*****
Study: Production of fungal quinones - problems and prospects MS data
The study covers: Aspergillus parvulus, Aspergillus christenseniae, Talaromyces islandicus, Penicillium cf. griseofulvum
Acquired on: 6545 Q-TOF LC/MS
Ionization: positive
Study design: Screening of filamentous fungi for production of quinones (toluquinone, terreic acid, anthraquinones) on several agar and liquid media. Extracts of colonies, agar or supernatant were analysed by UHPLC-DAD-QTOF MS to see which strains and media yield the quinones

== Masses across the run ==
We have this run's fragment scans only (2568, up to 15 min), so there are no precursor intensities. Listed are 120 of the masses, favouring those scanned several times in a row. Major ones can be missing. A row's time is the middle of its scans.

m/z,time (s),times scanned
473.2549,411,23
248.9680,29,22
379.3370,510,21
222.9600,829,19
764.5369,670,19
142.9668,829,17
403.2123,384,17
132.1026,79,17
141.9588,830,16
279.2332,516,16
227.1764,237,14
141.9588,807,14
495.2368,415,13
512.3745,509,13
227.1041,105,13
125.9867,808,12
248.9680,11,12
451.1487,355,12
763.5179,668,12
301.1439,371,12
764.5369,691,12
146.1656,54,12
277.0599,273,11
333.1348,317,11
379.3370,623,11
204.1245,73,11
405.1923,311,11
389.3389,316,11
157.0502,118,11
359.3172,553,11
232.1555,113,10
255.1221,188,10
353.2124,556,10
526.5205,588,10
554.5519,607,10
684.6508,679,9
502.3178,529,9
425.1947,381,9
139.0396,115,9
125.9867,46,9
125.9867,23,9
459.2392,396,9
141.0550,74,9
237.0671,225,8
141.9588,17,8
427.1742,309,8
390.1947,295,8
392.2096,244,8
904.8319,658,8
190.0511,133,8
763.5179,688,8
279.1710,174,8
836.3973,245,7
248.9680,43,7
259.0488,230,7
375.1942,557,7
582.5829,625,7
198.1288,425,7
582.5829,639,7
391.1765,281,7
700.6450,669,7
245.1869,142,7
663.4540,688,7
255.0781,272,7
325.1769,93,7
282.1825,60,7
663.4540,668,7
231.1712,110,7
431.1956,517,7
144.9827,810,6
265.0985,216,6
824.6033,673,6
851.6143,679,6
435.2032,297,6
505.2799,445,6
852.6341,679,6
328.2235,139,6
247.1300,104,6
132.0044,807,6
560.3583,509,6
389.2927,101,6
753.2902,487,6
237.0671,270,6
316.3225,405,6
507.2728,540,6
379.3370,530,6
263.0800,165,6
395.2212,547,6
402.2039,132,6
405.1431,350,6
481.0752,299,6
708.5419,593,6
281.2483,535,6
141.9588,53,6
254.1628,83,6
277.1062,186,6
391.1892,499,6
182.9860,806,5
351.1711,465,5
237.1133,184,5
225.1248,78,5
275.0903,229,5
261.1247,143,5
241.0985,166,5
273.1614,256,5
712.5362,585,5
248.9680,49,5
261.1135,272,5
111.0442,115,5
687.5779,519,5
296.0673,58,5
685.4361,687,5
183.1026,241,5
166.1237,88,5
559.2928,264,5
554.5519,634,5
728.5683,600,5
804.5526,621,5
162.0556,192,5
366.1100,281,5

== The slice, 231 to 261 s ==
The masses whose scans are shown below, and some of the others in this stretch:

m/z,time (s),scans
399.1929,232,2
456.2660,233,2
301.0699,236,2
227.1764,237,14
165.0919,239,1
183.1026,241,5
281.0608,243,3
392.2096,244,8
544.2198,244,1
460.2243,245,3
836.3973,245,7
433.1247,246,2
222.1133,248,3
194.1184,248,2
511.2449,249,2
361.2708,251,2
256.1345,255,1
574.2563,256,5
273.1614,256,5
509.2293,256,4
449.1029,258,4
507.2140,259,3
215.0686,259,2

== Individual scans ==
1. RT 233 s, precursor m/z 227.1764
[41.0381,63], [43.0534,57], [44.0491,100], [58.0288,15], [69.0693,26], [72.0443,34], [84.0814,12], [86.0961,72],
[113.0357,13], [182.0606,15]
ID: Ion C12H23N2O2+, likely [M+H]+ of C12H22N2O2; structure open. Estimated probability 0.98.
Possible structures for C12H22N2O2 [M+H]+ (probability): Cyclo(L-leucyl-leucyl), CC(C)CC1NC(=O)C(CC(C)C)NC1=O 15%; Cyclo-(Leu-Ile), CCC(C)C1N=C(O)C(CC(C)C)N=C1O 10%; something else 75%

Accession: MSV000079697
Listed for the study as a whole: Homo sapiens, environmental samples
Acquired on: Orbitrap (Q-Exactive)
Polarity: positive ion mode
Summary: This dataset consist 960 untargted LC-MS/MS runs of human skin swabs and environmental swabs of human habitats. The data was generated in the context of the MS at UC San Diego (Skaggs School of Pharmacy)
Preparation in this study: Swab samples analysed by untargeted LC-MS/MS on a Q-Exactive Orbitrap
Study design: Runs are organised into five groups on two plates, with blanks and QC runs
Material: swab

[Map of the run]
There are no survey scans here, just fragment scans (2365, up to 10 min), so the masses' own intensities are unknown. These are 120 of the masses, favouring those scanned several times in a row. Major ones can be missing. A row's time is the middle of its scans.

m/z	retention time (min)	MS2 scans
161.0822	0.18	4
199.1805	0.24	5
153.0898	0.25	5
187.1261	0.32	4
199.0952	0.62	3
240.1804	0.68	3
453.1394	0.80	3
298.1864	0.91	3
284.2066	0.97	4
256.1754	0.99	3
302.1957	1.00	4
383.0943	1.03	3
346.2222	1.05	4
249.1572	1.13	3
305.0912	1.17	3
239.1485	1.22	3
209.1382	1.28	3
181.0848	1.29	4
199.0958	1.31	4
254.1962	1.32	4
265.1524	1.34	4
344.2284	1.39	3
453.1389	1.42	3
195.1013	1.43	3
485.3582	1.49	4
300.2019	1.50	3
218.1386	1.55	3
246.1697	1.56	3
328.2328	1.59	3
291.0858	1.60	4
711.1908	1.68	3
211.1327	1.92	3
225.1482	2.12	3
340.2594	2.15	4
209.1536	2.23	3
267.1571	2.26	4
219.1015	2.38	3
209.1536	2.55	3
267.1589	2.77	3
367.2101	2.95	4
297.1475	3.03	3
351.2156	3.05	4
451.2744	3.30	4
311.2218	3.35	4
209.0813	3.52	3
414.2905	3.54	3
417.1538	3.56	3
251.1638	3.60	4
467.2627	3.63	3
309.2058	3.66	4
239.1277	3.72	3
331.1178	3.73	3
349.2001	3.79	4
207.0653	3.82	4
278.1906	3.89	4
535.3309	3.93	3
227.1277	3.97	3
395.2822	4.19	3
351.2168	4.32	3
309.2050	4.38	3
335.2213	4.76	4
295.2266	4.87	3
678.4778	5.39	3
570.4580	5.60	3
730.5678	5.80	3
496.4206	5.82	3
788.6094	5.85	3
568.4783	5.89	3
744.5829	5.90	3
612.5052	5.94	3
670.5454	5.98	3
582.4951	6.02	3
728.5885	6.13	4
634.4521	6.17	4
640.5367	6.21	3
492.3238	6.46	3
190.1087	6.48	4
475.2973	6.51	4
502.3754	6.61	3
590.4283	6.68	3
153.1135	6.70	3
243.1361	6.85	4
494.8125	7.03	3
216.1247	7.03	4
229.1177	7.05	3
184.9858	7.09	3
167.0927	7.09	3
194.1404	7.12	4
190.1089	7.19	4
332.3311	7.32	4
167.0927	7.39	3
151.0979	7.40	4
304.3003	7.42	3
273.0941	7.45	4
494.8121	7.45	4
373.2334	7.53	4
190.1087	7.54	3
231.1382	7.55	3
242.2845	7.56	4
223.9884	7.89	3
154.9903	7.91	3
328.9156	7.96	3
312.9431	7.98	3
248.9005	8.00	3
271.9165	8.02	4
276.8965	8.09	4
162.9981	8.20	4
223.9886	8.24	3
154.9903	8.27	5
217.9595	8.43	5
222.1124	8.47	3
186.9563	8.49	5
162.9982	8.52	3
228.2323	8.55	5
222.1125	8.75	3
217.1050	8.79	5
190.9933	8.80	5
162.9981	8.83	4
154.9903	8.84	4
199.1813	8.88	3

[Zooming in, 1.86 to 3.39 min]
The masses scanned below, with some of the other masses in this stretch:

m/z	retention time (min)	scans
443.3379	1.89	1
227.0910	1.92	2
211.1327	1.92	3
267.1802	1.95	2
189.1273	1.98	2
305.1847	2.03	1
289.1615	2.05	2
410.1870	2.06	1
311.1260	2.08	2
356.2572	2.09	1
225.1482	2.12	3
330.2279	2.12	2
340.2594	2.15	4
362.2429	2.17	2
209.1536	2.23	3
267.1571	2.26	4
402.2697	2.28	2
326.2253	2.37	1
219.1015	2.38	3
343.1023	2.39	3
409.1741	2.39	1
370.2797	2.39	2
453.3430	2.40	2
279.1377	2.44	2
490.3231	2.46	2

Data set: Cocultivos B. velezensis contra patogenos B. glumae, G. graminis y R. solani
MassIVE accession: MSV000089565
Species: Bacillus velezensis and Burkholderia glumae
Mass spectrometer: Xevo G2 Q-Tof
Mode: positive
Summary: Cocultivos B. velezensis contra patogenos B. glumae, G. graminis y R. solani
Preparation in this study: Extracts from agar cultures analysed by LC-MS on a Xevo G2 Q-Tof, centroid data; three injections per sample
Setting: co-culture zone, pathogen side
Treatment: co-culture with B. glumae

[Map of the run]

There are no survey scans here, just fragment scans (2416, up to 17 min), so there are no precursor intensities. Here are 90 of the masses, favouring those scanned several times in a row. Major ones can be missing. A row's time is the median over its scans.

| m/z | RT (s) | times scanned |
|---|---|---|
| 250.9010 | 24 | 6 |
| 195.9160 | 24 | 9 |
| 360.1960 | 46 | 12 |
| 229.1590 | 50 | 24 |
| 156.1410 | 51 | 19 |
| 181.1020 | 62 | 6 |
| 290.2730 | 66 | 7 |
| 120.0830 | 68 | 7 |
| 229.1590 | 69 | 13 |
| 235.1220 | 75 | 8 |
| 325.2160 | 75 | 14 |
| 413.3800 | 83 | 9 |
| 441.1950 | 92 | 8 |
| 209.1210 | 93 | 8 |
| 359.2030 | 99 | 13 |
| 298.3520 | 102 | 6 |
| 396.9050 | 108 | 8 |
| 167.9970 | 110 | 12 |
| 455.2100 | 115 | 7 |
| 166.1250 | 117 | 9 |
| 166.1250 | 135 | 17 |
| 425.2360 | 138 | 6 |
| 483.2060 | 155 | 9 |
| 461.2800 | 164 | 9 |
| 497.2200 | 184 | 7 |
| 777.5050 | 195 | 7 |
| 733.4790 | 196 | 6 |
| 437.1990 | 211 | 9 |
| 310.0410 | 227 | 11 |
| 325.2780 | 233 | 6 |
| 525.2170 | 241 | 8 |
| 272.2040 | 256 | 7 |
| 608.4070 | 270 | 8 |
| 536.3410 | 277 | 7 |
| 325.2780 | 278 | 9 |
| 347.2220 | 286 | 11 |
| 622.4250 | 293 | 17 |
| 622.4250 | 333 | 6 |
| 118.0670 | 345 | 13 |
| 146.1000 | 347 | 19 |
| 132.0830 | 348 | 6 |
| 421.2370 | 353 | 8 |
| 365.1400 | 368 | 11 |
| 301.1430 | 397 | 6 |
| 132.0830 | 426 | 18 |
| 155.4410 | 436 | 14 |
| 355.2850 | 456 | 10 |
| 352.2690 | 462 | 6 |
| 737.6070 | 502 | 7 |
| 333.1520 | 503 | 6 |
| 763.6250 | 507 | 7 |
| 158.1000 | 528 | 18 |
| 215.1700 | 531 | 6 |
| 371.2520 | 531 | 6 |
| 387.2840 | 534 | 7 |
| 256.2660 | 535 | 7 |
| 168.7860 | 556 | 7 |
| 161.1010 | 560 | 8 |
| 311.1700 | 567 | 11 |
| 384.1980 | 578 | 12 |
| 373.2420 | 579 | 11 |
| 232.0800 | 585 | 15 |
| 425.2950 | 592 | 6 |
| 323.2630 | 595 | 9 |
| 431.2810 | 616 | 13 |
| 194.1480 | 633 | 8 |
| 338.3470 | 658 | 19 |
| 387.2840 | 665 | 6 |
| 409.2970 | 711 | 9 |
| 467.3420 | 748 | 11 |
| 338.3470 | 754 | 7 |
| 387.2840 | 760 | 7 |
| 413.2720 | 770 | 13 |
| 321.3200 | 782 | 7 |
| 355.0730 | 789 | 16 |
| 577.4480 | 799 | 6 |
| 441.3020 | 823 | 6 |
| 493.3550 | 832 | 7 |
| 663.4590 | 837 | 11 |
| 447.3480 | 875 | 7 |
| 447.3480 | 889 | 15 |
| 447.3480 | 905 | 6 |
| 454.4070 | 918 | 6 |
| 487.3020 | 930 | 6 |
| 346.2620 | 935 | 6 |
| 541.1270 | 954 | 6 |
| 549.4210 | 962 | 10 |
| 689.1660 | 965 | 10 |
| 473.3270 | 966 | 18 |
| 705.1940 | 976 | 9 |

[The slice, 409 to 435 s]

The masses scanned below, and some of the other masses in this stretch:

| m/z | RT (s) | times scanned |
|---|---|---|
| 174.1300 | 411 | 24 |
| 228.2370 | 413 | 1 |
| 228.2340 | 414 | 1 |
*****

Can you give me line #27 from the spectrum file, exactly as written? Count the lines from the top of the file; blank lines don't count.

763.5179,668,12